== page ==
Horticulturist (Wholesale Nurseryman)
Like almost all other horticultural industries, wholesale nurseries are not very lucrative for those who do all the hard work there. Those who own the nurseries may earn a good living, but more typically earn less than what other business people in other industries earn. Sadly, the less reputable factory growers are more lucrative and can offer better benefits.
Wholesale nurseries with slower turnover have more automated irrigation systems. (The plant material does not come and go quite as actively as it does in retail nurseries. It sits around long enough to be plugged into irrigation systems.) Consequently, there are fewer jobs for “hosers,” those quiet high school kids who keep everything watered through the heat of summer. However, there are probably as many comparably degrading jobs for newcomers to start out with at not much more than minimum wage. An abundance of cheap labor keeps wages about as low as they can be for a few years afterward.
After a few years of low-paying, unglamorous work, there is plenty of other nearly as low-paying and comparably unglamorous work that might pay enough to justify such a job. Annual income may be from $25,000 to $30,000 for a few years after getting this far. Yeah, it is not much, but the work is... well, there must be some reason why so many people want these jobs.
Good, loyal employees eventually get small raises until they might be earning $40,000 annually. Even the more indispensable employees do not earn much, and might max out at $50,000. (You might just hit a ceiling, not unlike the tallest trees in the nursery.) Because the work is so demanding and involves working long hours, there is not much opportunity to earn more income from other side jobs or part time work.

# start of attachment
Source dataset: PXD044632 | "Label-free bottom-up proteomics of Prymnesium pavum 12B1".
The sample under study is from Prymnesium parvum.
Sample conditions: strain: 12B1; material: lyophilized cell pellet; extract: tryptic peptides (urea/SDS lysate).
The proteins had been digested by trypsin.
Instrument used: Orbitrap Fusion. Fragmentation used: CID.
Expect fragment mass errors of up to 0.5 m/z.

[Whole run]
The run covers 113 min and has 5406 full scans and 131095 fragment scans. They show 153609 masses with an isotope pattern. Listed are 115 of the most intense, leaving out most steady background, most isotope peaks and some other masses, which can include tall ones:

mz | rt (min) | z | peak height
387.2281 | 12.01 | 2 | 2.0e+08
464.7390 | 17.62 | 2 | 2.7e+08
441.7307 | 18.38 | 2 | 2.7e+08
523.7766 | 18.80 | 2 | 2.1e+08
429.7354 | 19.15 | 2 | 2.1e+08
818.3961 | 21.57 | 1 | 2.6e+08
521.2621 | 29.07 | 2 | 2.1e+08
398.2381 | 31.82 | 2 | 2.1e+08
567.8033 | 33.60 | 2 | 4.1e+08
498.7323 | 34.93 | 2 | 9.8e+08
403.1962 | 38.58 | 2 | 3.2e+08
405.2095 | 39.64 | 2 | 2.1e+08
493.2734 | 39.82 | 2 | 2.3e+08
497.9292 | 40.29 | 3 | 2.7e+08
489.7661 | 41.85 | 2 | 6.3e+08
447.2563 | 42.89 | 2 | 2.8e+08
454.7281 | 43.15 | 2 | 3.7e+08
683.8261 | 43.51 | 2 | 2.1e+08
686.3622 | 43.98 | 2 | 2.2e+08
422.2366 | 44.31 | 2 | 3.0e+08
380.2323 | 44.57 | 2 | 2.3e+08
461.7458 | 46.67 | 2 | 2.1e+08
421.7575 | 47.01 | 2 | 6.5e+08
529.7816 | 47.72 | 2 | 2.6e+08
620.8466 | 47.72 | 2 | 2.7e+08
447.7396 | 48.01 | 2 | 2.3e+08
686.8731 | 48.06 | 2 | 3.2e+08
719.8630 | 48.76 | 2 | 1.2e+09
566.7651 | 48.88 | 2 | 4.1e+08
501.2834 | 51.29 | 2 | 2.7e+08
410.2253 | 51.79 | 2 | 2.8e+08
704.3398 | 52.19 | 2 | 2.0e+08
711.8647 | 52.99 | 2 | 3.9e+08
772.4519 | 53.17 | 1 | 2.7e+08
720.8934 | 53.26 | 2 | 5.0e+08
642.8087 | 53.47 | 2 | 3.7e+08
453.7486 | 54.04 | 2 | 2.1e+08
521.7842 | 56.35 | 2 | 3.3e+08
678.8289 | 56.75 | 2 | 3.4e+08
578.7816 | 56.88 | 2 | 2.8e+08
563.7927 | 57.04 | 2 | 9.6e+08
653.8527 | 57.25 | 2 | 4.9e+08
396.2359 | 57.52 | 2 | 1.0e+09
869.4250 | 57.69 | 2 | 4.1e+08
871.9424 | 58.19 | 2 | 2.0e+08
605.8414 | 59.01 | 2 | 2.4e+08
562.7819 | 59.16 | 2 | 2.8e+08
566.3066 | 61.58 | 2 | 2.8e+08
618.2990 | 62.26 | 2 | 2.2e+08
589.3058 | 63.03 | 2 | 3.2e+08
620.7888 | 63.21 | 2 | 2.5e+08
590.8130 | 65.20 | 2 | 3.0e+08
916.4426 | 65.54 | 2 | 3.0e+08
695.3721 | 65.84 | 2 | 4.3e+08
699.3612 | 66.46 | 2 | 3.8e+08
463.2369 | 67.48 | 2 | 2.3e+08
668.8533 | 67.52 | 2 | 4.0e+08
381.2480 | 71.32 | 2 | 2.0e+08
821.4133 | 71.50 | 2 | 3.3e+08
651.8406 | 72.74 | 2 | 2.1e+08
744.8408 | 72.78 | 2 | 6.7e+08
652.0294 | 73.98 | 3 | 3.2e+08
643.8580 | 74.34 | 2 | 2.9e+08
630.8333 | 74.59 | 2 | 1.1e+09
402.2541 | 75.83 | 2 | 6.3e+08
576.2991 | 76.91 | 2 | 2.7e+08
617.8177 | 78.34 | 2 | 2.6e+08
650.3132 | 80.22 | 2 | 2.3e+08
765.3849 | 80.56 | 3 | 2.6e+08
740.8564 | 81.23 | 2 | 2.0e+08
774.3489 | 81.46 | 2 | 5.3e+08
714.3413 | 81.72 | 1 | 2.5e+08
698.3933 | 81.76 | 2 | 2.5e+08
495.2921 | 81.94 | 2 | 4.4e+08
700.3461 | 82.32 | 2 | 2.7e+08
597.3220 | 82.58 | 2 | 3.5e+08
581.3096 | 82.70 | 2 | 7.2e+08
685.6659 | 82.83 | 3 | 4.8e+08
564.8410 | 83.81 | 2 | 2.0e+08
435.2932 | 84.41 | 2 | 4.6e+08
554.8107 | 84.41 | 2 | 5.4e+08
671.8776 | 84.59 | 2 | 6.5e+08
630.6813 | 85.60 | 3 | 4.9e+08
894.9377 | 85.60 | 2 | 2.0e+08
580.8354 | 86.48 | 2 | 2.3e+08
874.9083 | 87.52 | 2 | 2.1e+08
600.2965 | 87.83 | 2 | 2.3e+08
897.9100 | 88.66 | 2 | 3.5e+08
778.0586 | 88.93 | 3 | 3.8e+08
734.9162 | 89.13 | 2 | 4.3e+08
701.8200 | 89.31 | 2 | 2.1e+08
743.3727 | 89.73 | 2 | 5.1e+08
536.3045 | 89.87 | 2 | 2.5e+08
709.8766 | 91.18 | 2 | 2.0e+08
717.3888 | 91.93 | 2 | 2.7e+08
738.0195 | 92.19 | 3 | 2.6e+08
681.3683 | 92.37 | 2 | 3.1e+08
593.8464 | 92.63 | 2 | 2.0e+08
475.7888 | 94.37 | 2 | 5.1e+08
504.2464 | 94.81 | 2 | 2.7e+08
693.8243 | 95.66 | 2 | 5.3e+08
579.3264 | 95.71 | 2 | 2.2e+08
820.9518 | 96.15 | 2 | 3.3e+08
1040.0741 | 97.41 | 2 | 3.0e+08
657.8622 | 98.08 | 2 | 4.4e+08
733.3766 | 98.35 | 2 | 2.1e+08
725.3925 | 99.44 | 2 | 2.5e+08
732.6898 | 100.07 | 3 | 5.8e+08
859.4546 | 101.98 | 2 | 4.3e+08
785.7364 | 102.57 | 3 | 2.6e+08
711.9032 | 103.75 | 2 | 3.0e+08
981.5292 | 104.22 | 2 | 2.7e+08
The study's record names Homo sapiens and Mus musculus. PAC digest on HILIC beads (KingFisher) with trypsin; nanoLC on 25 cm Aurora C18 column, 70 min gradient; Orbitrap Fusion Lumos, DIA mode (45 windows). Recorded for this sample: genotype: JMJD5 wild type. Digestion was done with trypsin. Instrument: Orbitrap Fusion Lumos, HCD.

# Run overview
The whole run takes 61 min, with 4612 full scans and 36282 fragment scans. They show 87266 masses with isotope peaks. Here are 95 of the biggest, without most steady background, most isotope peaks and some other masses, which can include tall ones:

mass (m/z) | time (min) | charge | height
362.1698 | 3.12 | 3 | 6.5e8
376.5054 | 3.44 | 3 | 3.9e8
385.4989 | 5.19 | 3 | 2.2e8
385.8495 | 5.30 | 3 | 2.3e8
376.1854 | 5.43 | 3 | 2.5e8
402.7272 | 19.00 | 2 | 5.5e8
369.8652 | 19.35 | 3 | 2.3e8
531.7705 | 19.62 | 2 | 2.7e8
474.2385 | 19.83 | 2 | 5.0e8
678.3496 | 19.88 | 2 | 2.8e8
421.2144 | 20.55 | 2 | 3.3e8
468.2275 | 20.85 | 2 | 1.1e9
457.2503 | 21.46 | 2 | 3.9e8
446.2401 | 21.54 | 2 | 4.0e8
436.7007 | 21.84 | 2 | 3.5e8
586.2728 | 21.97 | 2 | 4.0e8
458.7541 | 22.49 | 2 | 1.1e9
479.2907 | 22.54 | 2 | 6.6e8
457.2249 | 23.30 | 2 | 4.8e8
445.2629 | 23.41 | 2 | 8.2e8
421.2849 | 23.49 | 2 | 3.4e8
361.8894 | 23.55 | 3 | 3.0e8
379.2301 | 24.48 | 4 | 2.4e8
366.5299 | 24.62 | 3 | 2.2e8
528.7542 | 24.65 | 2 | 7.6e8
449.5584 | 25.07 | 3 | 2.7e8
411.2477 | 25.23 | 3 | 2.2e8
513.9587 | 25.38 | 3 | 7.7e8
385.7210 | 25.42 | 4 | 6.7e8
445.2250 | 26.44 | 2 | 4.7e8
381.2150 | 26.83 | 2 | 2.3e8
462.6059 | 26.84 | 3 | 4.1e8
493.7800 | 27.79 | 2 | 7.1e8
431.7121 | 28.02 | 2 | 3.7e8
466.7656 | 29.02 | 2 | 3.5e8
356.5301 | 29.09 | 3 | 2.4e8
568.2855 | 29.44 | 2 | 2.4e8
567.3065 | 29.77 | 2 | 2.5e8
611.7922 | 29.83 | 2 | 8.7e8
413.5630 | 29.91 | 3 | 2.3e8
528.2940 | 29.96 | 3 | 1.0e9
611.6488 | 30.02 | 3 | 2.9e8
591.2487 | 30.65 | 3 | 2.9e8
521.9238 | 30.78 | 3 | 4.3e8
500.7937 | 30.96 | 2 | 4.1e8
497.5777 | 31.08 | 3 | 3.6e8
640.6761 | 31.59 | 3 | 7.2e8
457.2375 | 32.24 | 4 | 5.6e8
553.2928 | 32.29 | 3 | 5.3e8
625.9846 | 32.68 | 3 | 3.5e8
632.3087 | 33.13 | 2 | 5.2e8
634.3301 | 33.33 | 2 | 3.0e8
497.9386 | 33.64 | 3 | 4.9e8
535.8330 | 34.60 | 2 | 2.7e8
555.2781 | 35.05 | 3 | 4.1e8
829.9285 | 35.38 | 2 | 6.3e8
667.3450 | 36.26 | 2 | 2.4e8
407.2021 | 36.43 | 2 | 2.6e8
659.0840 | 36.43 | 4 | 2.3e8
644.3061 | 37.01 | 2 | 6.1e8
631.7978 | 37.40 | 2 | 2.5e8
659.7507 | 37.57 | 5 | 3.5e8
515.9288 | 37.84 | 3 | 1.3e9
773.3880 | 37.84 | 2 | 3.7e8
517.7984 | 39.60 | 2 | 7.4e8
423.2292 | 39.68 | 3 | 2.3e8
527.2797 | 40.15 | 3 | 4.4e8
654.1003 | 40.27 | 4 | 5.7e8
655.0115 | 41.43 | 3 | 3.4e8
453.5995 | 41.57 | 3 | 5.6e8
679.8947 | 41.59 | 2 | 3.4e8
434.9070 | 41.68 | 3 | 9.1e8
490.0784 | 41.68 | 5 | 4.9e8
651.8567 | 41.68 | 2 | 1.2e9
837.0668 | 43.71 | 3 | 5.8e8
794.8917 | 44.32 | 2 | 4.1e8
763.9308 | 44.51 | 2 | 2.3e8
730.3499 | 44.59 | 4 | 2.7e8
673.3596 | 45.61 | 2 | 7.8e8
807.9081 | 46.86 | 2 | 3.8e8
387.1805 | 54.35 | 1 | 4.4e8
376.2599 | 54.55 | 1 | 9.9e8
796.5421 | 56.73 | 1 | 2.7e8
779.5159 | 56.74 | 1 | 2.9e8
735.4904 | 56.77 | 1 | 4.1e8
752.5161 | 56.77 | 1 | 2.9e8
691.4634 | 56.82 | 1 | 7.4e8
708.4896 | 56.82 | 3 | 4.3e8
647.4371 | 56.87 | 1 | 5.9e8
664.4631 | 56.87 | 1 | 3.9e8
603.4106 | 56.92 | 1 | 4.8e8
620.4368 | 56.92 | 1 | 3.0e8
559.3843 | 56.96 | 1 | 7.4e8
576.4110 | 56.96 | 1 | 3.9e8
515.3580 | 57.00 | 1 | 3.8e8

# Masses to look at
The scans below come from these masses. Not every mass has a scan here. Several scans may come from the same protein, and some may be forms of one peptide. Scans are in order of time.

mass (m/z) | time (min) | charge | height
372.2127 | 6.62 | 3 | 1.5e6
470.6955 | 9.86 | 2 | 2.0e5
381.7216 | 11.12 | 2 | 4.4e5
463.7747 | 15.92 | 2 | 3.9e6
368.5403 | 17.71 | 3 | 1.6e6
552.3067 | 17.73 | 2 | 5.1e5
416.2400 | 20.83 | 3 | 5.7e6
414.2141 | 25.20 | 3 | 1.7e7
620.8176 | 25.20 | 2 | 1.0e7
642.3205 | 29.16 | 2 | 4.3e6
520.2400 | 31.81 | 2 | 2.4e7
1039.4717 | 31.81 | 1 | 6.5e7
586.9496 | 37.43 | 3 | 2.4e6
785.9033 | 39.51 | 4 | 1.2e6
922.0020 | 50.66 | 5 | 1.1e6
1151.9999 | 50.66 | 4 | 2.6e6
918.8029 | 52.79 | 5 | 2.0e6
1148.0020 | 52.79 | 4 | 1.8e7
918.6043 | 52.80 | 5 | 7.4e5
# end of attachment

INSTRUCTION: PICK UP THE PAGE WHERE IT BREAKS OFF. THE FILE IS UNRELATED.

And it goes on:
Those who own wholesale nurseries often earn about the same as the employees who work there. Their only advantage is that there is a bit of security in their capital investment. Exceptional businessmen can easily earn more than $50,000, and some make two or three times as much. Of course, if they were truly exceptional businessmen, they probably wouldn’t be working in a nursery in the first place. But ah well.
Factory-type wholesale nurseries are typically much more lucrative, but only for the corporation that owns them. Not much more than good benefits goes to those who work in such operations.
To make matters worse, nurseries both wholesale and retail take a serious blow when the economy goes bad. Since most grow and market plants that are merely luxury items, their business slows down when money needs to be spent on more important commodities. Like movie tickets and home entertainment systems.
Pseudo-environmentalism also makes things hard for wholesale nurseries by controlling the chemical that nurseries need, the water they use and even the places they can sell their commodities to. Reallocation of water from the San Joaquin Valley in California to protect the endangered arctic kangaroo that is proliferating and invading Mozambique is far more of a threat than a Dust Bowl style drought. Quarantines are bad when they prevent plants from being sold out of state, and are devastating when they confine plant material to the county or region in which it was grown.
Most wholesale nurserymen enjoy their work too much to complain about how little money they earn. It is a lifestyle and not just a career. It is less stressful than most other work, at least for those who have the less stressful jobs in the nursery. It does not finance many fancy vacations or expensive psychotherapy, but such things are luxuries to those who enjoy their work anyway. It is a fair compromise for most. Those who want more move on to more lucrative careers. Or start robbing banks.